Whatever your niche, it’s important you adopt these principles in order to create a legal, watertight blog that readers and brands will trust:

1. Approach brand partnerships collaboratively

Not all brands want to work with bloggers. It’s a short-sighted marketing strategy, but as the Elle Darby debacle clearly showed, certain businesses do not want to gift their products or services, nor pay you to cover them on your blog.

It’s important to recognise that not all brands are at the same stage in their marketing and PR strategies. As a blogger, you shouldn’t ask to enjoy a business’ product in return for coverage on your blog – it smacks of arrogance and being out of touch with the business’ own aims.

Instead, when enquiring to work with a brand, ask them if they work with influencers, and highlight your niche, target audience, and similar brands you may have worked with already. You need them to understand why a post on your blog will add value to their brand, and you can even give them an idea of the kind of post you imagine creating for them.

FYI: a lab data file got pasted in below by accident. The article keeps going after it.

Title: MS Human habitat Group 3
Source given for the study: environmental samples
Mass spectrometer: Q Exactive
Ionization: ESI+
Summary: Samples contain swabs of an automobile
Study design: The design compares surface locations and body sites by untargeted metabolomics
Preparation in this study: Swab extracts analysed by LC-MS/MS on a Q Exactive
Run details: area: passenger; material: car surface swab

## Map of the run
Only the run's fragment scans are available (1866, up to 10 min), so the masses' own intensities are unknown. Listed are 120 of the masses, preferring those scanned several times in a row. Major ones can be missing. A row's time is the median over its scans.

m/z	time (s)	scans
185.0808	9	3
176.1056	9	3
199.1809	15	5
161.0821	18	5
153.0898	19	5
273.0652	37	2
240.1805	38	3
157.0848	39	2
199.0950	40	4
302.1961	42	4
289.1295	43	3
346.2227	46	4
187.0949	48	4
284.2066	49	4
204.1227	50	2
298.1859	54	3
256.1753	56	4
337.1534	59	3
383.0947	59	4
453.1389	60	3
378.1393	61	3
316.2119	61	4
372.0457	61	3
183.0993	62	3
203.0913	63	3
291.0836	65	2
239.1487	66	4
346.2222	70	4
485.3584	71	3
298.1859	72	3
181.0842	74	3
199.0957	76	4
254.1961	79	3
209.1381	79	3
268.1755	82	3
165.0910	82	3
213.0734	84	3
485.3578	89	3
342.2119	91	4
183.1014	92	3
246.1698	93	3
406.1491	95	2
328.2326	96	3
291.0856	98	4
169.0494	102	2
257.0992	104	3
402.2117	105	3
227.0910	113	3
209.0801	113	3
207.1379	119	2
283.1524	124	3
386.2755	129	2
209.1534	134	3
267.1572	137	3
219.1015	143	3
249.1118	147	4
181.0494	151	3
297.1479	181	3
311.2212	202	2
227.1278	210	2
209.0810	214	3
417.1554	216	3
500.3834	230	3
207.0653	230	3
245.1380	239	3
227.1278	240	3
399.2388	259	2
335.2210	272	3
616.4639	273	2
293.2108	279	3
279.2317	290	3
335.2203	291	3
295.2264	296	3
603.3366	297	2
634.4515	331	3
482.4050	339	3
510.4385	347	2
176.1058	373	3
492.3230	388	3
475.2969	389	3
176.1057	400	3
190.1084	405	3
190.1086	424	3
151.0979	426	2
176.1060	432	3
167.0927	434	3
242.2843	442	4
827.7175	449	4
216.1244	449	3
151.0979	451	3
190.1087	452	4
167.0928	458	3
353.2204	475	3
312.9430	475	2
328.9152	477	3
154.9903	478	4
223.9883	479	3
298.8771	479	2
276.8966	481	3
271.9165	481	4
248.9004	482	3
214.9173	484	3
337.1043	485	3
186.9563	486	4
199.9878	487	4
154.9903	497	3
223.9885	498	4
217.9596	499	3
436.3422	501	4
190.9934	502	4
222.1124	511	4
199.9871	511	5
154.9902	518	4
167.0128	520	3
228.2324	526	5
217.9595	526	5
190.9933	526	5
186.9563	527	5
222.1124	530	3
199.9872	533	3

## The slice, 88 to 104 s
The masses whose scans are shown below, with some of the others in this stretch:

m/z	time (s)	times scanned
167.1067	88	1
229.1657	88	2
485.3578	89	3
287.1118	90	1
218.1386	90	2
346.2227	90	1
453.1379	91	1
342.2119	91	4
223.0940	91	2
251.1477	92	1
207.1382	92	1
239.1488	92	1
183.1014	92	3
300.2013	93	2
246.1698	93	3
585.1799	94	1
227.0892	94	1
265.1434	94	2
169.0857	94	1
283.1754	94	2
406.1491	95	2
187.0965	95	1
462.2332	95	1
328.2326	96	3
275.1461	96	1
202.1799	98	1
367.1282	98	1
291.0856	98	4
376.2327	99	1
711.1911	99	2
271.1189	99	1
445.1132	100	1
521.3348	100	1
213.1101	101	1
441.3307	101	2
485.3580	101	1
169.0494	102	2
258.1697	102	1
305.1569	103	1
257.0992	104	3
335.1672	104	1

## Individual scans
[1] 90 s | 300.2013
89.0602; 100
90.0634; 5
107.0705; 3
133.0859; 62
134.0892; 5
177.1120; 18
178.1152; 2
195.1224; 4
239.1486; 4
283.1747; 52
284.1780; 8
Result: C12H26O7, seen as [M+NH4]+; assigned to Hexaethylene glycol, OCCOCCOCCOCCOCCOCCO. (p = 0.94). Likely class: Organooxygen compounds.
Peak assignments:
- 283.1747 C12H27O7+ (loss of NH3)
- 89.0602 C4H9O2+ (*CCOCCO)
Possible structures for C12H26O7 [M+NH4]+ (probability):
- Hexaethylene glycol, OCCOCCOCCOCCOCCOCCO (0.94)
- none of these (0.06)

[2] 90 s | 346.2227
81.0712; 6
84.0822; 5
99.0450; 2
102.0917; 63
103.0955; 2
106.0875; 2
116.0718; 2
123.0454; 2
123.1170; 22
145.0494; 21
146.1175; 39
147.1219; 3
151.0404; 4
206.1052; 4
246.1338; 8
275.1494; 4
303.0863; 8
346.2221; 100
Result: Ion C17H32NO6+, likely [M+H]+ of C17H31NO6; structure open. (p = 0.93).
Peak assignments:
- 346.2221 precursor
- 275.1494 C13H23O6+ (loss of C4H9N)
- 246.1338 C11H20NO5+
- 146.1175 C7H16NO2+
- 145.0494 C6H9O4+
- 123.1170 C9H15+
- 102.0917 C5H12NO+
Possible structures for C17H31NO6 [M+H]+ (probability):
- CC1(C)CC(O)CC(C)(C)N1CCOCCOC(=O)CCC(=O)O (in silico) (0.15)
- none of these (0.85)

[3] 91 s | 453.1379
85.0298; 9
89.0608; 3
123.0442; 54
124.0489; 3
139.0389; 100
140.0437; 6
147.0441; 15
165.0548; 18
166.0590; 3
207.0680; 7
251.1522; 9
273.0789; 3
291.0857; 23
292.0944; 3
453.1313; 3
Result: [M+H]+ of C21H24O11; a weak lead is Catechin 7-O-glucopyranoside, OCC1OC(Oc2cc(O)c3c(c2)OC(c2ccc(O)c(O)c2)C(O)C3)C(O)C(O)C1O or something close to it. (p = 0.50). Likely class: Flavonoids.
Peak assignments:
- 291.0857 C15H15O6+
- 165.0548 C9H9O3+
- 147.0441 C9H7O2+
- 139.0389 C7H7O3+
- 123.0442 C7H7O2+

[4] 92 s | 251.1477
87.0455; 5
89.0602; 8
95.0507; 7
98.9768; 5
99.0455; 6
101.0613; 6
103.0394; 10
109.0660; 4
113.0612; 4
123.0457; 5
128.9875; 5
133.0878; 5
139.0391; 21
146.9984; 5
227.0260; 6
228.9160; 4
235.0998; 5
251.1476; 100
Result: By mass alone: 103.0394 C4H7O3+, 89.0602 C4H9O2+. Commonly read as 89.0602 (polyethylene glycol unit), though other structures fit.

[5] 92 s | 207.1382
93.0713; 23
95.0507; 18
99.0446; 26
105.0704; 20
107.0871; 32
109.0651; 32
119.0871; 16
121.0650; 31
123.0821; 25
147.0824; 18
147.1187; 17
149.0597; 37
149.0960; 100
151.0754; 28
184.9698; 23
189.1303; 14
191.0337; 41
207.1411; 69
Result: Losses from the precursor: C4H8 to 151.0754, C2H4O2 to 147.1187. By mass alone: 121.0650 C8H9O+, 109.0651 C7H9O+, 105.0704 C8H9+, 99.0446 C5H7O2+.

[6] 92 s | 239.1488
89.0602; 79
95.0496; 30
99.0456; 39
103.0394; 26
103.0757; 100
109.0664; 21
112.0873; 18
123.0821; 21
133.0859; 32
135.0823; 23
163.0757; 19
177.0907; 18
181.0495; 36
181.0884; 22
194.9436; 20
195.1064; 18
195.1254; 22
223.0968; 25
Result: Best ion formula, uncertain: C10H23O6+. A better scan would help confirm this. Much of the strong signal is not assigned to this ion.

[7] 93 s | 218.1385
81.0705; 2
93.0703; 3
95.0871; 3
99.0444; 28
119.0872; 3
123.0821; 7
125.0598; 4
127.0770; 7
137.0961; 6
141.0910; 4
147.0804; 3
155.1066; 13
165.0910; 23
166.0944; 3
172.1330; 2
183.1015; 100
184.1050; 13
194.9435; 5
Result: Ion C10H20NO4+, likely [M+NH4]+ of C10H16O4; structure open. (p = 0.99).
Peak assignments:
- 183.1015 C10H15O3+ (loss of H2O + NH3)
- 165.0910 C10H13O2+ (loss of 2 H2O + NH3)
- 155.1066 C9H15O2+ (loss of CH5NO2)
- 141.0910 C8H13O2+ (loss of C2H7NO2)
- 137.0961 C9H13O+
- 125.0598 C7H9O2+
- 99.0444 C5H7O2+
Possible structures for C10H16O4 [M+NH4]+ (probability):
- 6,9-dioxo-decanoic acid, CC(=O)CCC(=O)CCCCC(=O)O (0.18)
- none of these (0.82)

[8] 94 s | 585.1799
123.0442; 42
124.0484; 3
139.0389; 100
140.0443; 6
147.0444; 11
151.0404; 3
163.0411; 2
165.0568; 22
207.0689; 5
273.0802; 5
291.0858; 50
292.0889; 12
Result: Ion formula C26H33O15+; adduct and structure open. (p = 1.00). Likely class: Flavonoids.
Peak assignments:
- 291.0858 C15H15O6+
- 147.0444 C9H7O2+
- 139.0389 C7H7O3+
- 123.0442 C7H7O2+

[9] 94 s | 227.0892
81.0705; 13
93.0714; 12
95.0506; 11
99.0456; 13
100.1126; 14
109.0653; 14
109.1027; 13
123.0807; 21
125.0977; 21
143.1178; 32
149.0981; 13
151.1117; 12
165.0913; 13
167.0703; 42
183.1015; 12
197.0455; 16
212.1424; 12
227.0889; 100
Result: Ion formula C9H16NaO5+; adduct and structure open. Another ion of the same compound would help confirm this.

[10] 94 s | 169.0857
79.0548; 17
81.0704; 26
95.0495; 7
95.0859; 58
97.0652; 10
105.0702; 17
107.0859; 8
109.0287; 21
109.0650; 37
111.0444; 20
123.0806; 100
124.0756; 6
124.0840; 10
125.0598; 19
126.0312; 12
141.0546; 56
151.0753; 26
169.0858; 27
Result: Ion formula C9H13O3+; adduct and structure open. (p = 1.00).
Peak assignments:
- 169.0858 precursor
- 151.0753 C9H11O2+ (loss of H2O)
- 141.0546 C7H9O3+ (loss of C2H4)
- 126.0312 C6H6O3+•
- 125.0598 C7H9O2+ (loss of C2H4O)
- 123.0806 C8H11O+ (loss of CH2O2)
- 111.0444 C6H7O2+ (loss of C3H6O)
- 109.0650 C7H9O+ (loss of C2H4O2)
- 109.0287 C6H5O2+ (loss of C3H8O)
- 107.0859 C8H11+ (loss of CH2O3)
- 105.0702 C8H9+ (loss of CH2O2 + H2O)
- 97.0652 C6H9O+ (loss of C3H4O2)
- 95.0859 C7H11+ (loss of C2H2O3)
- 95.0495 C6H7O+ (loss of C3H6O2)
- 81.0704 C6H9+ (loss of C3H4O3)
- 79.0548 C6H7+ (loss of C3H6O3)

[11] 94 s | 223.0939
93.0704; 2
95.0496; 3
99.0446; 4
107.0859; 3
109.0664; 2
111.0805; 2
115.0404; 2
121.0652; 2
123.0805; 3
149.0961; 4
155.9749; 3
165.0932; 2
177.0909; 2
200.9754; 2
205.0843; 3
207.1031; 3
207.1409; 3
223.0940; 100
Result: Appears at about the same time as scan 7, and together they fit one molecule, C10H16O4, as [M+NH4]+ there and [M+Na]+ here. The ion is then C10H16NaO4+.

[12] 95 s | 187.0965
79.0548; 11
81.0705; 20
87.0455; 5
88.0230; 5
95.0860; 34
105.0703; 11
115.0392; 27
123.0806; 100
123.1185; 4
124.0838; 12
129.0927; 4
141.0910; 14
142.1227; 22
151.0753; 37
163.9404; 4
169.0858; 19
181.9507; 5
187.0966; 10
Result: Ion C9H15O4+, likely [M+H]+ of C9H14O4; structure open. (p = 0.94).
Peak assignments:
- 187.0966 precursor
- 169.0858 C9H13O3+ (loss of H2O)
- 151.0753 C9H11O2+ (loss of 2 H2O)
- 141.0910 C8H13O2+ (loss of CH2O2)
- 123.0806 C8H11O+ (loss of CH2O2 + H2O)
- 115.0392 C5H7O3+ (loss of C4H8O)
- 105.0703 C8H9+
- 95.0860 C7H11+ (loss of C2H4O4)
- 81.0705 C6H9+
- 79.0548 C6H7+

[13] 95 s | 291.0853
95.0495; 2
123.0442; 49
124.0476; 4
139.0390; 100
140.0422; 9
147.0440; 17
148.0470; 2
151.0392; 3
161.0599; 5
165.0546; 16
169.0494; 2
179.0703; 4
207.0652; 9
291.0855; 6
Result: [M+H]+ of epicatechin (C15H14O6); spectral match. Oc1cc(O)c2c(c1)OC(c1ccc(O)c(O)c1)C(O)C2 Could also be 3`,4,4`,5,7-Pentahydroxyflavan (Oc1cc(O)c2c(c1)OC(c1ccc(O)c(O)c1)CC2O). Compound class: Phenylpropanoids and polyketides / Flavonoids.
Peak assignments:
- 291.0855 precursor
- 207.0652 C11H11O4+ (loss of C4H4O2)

Striking up a relationship with a brand takes a lot of work, and it’s important to do so in a polite, intelligent manner that will lay the foundation for future work.

2. Know your worth

In a similar vein, don’t bend over backwards to work with a brand.

I get mildly frustrated when I’m approached by brands or PR reps asking to have access to the platform I’ve created and the following I’ve grown in return for nothing. Guest posts written by brands are just not acceptable – I chose this career because I find joy in writing myself!

Sadly, there’s no metric to tell you how much you should charge a brand, but a combination of your following, rate of engagement, time spent creating a post, and time outside of that building your brand, all play a part.

If a brand can only offer to gift you an item, assess whether you can afford to dedicate an entire post to said item. Will it hold your readers’ attention by itself? Would it be better in a round-up?

There’s always a way to work with dream brands, no matter their budget, but it’s working out where this balance lies that is tricky.

3. Clearly state paid promotions

When the time comes that you’re being paid to work with a brand, please declare it.

There seems to be an (unfounded) fear for bloggers to state when they’re being paid to work with a brand. The fear comes from the idea that readers will believe a blogger has given a glowing review because they’re being paid, therefore selling their integrity.